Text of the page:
Jul 27

It Came from Turf Twitter: Part 3

By Pat Jones | A mid-course career change led Harrison Rutledge to the turf business in his mid-thirties. Now, as an assistant and apprentice superintendent at one of Las Vegas’s iconic golf resorts, he is voraciously continuing to learn agronomy while studying under some terrific turf pros. Here is the full story behind an intriguing Twitter post he made a couple of months ago.

Historically, plenty of turf professionals have come into the business a little late in the game. Some started as teachers, some as police officers, and even some as military people. However, Harrison is probably one of the first (or few) human resources professionals to make the jump.

Rutledge earned an honors degree in business administration from Gonzaga University in Spokane, Washington, and was well down a career path as a federal recruiter for the U.S. government working within the Department of Defense and Department of Commerce. “I eventually decided it was not my thing. I was in my early thirties, and I wanted to work outside and be truer to who I felt I was within,” he recalls.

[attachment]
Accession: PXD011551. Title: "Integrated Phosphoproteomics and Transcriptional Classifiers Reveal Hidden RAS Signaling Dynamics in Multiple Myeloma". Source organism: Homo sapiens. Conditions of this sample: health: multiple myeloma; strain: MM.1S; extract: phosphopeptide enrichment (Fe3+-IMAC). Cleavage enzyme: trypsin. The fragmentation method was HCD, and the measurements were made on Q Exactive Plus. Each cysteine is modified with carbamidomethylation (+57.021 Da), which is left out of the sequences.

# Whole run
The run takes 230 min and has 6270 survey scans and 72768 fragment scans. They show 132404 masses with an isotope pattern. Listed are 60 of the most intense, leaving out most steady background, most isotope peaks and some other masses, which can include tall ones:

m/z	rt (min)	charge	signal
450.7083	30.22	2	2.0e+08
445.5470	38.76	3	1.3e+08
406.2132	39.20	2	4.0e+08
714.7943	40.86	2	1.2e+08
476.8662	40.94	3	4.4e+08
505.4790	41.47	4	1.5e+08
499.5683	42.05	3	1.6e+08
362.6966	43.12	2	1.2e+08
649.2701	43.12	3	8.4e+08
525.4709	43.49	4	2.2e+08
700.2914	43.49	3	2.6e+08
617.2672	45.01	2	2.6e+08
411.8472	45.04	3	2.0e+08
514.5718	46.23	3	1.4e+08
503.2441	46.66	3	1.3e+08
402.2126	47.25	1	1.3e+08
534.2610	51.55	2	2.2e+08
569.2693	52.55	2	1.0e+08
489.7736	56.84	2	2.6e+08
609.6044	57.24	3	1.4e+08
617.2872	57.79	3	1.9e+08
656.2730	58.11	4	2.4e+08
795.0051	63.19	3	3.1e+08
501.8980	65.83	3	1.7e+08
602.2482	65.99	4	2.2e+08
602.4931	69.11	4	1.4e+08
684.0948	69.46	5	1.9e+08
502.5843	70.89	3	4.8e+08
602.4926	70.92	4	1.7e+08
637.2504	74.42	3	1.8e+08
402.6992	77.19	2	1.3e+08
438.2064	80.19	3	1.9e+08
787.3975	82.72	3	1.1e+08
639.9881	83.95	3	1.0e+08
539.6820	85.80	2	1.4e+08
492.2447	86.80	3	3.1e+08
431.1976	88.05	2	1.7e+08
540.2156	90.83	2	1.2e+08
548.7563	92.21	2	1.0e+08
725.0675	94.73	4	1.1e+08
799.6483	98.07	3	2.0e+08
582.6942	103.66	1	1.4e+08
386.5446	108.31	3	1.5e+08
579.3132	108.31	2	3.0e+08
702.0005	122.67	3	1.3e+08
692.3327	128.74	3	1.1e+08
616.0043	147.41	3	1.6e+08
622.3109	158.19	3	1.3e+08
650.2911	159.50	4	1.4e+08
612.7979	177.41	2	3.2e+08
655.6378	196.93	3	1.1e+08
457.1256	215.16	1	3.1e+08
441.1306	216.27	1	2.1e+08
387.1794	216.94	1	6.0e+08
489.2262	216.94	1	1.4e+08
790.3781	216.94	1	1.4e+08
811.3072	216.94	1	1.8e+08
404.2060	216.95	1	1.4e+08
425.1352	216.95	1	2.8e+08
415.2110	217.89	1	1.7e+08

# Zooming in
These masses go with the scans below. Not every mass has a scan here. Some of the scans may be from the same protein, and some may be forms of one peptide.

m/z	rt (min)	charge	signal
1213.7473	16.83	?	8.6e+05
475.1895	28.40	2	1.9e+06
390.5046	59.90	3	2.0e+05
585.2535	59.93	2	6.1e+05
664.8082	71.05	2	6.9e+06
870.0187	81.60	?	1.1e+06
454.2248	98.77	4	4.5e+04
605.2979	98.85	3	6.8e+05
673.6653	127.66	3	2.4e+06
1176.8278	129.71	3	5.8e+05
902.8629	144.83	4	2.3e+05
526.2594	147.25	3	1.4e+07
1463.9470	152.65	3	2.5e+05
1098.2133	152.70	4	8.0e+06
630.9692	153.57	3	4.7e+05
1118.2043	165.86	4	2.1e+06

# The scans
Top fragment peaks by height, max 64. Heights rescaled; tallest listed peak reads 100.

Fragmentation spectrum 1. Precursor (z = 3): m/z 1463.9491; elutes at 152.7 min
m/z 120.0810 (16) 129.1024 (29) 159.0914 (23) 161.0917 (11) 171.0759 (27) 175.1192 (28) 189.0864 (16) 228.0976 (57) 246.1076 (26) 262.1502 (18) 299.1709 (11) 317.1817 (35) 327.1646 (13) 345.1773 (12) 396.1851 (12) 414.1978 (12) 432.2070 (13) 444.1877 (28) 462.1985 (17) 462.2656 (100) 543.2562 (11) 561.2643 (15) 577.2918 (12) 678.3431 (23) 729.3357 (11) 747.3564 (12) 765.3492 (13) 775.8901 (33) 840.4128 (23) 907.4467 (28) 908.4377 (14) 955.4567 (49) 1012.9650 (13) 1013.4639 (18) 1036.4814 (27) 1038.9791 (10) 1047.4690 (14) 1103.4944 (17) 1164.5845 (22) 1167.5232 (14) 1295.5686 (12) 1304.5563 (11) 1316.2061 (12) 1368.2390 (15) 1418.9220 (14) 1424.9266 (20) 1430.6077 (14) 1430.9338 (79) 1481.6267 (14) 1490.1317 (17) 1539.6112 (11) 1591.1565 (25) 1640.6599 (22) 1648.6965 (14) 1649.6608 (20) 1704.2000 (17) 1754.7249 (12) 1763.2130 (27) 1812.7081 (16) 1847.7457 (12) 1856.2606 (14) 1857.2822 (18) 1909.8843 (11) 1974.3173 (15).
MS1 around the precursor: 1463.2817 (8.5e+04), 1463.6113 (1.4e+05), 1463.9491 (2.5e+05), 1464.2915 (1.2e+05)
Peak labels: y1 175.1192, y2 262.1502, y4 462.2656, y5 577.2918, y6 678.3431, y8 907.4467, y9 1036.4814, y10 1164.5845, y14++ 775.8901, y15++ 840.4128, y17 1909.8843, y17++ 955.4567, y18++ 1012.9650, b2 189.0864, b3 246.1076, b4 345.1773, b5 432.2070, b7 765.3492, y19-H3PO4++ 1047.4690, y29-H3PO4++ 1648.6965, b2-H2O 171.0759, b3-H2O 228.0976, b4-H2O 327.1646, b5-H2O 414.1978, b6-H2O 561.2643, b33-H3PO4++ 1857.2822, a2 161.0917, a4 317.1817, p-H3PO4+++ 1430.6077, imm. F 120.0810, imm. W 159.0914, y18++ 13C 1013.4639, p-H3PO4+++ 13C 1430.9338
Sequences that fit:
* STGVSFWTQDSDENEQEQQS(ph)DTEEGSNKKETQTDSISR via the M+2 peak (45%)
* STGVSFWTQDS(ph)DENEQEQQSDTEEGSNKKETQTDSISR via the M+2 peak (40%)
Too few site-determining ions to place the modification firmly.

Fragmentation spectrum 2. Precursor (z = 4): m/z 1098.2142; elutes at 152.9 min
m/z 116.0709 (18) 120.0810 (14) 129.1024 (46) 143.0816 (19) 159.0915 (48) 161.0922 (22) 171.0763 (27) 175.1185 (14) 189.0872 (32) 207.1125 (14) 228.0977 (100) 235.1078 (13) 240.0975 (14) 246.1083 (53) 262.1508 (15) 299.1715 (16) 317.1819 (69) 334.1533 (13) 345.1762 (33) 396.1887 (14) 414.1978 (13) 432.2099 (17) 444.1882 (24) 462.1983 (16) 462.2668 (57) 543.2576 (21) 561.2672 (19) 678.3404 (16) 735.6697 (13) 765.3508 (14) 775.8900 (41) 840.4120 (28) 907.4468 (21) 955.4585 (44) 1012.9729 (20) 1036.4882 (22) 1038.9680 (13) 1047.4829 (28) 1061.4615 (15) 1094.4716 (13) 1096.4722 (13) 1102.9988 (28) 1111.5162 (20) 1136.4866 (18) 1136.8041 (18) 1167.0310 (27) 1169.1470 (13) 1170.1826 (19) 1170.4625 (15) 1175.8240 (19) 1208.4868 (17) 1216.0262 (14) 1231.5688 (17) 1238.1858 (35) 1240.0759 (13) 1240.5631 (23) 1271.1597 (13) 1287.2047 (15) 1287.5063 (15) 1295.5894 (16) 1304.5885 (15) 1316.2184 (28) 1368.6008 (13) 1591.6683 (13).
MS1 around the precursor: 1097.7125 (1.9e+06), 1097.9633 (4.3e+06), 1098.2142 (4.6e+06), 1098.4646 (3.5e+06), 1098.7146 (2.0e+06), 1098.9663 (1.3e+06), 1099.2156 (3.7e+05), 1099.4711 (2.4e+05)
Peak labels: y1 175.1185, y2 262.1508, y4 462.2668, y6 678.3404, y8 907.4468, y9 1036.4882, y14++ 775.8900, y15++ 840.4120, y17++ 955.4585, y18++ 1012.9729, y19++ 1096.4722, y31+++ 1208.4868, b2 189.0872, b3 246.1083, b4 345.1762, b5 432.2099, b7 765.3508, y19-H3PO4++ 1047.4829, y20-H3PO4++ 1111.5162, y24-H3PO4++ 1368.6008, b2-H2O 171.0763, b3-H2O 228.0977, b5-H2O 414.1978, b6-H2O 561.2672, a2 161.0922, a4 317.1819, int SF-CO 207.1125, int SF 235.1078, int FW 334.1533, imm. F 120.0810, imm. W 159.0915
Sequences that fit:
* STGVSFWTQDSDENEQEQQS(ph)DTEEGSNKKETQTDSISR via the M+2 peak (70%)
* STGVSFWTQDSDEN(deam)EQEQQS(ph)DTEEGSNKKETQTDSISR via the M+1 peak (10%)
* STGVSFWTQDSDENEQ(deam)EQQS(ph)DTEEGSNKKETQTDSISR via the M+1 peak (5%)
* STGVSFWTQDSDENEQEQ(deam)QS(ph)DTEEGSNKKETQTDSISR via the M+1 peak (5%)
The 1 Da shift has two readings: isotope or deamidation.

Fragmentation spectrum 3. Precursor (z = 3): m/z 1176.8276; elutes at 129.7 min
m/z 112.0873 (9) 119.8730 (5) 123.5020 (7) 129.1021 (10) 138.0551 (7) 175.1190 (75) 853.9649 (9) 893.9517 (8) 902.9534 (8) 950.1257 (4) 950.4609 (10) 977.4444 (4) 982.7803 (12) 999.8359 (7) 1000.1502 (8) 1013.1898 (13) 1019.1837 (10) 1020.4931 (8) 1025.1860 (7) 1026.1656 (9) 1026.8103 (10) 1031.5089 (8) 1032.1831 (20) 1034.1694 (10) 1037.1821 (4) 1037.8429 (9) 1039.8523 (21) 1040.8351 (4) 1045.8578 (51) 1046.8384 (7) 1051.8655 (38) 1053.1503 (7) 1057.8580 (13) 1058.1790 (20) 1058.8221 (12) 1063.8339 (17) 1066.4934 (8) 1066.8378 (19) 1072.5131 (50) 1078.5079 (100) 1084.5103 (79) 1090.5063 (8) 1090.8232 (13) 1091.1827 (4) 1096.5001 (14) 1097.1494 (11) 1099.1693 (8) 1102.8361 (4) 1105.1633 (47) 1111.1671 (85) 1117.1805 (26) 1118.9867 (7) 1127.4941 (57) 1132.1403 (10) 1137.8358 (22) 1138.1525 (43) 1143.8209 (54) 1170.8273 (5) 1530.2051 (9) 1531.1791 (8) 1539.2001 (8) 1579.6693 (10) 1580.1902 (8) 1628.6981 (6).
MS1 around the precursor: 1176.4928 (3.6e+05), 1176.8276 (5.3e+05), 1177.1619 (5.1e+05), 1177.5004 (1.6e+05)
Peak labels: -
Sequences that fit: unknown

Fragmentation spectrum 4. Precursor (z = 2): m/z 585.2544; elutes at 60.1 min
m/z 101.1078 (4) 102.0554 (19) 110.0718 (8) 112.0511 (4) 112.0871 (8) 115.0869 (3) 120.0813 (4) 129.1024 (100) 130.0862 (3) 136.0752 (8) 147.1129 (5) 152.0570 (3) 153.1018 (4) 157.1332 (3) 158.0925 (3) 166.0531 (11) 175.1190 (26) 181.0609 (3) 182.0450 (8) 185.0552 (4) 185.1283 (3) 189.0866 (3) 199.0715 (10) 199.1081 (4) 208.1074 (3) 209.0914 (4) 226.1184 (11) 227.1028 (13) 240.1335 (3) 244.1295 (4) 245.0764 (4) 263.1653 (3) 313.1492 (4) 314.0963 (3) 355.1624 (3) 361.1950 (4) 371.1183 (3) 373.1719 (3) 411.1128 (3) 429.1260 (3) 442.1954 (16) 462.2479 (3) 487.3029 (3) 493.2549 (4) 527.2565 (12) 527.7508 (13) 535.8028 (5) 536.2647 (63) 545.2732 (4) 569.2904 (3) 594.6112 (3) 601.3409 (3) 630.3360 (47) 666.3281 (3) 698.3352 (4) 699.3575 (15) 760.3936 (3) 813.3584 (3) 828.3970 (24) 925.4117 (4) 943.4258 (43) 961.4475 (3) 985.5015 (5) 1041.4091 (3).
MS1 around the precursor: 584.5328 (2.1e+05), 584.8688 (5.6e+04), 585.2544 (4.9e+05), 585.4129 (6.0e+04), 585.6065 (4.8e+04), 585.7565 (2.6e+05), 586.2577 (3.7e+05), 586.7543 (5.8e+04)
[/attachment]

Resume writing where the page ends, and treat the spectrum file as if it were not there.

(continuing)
Ironically, his uncle had been a superintendent, but he passed before Rutledge ever considered the option. However, he liked working on a course when he was younger, so he thought he would pursue it. He had a chance to relocate to Palm Springs, where he worked under Tim Putnam, superintendent at La Quinta Country Club. He credits Tim of La Quinta CC for intensively immersing him in all facets of golf course maintenance operations. He got to do everything from equipment operation to chemical applications, irrigation repair, golf course moisture management, and leading and coaching a crew. “Tim was an inspirational boss, fantastic mentor, and even better person. Having Tim as my boss and confidant was a game-changer for me personally. When you work for people who inspire you to be the best on the course and in life, you cannot ask for anything better. The crew at La Quinta Country Club became friends and family quickly. It was a highly committed team of turf professionals, from the operators to irrigators to higher level managers.” It is here in La Quinta that Harrison earned his Associate of Applied Science degree in turfgrass management.

Harrison Rutledge and Jaime Pacheco